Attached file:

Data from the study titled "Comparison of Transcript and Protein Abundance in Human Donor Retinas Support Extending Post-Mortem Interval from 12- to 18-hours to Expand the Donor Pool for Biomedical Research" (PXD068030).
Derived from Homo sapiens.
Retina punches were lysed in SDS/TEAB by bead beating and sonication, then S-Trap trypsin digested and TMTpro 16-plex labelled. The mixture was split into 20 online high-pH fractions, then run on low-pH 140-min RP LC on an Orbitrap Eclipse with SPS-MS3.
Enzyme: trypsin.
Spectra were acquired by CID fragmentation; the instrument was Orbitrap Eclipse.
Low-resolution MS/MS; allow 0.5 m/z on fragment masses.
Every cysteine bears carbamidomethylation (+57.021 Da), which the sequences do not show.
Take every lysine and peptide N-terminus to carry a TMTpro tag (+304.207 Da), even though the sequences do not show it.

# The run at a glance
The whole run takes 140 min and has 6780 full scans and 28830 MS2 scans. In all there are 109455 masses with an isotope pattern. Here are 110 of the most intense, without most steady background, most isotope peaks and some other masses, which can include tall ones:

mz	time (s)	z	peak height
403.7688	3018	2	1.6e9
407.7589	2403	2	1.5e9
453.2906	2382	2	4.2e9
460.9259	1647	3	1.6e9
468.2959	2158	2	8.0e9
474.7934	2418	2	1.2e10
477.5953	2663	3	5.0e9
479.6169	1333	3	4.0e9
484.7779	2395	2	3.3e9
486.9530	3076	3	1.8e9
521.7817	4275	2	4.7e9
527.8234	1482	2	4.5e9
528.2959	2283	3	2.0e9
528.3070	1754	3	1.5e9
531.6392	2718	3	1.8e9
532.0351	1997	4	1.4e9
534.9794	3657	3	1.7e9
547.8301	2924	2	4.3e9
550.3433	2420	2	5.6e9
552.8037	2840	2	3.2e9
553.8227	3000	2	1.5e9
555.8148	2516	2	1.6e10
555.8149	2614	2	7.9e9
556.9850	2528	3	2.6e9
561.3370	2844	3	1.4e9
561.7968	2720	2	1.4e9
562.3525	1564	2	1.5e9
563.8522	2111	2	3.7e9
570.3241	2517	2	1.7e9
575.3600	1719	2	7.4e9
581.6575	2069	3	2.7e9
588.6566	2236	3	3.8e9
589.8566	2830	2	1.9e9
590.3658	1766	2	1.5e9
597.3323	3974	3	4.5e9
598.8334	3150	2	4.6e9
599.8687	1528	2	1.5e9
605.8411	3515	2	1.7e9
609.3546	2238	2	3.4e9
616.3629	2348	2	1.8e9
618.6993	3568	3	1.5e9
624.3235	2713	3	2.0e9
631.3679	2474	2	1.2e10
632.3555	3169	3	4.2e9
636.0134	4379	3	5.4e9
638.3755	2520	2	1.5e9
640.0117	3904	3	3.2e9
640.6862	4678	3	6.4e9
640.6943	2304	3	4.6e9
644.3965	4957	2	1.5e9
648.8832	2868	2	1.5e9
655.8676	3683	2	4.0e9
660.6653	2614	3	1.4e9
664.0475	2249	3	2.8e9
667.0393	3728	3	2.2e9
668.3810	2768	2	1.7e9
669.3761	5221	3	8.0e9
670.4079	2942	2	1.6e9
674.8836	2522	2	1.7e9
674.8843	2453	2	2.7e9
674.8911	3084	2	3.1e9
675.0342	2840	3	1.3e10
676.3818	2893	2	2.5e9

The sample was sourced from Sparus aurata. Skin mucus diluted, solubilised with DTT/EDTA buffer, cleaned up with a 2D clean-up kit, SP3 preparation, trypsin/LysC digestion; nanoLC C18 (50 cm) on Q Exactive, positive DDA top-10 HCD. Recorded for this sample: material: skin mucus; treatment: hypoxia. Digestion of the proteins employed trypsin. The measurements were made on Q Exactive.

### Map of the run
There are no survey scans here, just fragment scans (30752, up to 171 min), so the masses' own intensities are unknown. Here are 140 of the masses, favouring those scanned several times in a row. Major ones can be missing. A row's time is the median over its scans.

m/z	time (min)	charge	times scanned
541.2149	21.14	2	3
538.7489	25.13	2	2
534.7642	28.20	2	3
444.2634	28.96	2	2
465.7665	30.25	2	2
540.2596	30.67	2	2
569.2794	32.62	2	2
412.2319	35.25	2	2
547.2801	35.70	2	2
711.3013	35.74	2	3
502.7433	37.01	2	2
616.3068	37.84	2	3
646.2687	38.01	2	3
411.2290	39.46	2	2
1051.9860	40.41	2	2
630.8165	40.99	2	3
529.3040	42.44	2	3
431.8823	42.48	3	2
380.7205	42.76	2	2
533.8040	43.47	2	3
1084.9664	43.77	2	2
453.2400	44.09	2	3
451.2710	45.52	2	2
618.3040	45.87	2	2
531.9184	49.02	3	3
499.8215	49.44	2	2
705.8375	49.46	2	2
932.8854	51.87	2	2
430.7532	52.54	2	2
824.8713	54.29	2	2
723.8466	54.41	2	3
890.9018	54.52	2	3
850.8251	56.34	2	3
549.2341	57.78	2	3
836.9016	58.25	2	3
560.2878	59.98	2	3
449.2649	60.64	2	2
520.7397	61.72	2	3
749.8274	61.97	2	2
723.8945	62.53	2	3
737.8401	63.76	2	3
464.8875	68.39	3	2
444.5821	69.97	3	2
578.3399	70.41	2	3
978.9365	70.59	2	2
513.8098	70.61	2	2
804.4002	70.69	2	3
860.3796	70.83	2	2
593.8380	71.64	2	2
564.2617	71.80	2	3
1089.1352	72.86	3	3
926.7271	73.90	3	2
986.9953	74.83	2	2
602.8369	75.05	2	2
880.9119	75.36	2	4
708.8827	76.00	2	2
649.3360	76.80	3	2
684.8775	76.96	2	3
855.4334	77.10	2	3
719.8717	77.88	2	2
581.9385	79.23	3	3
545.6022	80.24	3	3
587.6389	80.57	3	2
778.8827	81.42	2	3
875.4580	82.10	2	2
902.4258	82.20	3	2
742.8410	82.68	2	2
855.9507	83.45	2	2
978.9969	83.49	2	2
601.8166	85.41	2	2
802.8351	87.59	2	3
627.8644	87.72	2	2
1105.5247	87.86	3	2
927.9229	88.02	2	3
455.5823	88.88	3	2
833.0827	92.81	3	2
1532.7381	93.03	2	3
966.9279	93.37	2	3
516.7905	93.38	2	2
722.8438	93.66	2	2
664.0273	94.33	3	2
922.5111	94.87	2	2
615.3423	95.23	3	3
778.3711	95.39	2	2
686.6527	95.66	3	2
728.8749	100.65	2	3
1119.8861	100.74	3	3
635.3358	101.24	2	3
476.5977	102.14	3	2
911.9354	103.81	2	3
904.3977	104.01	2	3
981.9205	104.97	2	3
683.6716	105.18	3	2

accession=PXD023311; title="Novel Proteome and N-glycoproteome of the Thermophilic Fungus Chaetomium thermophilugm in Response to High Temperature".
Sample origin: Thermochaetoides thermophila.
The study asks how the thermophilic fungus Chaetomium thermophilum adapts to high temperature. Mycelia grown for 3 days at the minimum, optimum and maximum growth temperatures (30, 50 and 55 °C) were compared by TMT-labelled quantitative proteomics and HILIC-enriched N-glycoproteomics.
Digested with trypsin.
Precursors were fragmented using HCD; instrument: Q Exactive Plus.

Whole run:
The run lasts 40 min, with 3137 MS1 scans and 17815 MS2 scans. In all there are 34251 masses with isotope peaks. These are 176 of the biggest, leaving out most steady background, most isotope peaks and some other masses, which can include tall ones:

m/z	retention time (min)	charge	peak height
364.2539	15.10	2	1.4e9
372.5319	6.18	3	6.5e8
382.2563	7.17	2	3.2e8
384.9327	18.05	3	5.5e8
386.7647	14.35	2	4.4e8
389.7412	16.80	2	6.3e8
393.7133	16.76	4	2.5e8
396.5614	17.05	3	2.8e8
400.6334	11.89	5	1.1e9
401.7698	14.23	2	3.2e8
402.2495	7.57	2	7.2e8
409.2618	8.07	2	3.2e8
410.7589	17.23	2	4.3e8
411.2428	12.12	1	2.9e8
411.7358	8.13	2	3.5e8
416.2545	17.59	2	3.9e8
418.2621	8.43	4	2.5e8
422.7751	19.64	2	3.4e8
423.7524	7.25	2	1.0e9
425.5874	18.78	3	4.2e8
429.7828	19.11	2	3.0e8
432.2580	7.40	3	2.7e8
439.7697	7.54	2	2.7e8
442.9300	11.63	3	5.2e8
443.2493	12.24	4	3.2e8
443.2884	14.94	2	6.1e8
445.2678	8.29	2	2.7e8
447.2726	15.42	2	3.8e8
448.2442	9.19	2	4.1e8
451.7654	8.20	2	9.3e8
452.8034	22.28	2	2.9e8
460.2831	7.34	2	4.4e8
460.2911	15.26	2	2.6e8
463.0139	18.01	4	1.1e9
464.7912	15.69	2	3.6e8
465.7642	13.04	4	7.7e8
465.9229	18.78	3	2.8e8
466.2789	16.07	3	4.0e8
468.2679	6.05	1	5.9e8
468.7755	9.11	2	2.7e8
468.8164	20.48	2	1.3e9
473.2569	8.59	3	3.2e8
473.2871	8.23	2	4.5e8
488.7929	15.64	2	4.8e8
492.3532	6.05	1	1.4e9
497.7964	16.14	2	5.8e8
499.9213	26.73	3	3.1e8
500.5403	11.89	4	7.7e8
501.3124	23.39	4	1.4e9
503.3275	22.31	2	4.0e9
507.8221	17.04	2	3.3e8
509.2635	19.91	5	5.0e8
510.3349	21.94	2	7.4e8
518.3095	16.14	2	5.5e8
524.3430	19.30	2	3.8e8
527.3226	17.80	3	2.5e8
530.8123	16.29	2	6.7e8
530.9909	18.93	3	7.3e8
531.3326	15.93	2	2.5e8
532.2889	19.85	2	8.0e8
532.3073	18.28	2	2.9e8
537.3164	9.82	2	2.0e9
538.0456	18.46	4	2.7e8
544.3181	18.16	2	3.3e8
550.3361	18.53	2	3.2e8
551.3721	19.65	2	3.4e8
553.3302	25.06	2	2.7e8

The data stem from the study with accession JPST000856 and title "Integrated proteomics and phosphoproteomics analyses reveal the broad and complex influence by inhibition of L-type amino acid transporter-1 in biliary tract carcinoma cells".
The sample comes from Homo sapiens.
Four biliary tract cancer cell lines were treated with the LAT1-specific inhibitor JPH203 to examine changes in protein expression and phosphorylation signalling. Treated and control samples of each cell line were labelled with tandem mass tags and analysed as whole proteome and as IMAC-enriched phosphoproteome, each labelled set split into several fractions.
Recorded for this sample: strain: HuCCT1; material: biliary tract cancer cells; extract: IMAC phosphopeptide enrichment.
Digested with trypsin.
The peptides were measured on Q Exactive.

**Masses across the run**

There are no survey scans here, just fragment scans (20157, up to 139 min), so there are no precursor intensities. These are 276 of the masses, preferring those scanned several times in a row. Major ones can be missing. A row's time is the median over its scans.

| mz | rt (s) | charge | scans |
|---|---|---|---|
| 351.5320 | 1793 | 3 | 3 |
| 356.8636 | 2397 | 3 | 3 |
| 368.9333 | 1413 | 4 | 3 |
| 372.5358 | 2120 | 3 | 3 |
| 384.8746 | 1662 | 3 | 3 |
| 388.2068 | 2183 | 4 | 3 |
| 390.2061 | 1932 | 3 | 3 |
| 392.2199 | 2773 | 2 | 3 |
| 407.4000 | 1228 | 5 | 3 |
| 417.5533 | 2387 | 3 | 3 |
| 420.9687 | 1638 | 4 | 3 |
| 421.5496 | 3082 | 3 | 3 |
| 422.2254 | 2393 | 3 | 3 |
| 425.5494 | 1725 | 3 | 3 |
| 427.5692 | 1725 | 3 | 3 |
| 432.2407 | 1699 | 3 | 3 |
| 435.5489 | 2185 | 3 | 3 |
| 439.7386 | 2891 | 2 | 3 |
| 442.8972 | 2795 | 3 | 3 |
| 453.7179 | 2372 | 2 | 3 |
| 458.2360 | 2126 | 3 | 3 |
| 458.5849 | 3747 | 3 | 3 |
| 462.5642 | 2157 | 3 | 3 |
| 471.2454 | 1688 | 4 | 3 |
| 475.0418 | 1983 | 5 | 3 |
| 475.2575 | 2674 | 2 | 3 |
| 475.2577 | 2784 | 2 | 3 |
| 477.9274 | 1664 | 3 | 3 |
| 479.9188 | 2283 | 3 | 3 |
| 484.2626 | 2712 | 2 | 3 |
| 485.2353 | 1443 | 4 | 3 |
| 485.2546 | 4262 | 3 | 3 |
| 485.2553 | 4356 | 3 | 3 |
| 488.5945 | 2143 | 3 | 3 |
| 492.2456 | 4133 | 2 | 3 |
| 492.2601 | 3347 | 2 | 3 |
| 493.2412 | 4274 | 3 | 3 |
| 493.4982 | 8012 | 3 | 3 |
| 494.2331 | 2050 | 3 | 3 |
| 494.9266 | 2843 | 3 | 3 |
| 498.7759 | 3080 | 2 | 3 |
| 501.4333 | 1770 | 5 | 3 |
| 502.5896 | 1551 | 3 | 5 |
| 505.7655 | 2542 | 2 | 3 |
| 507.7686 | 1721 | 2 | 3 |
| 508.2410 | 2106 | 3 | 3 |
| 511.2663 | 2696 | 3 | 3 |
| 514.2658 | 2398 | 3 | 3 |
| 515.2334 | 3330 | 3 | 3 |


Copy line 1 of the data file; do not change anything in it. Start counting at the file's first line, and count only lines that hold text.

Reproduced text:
Data from the study titled "Comparison of Transcript and Protein Abundance in Human Donor Retinas Support Extending Post-Mortem Interval from 12- to 18-hours to Expand the Donor Pool for Biomedical Research" (PXD068030).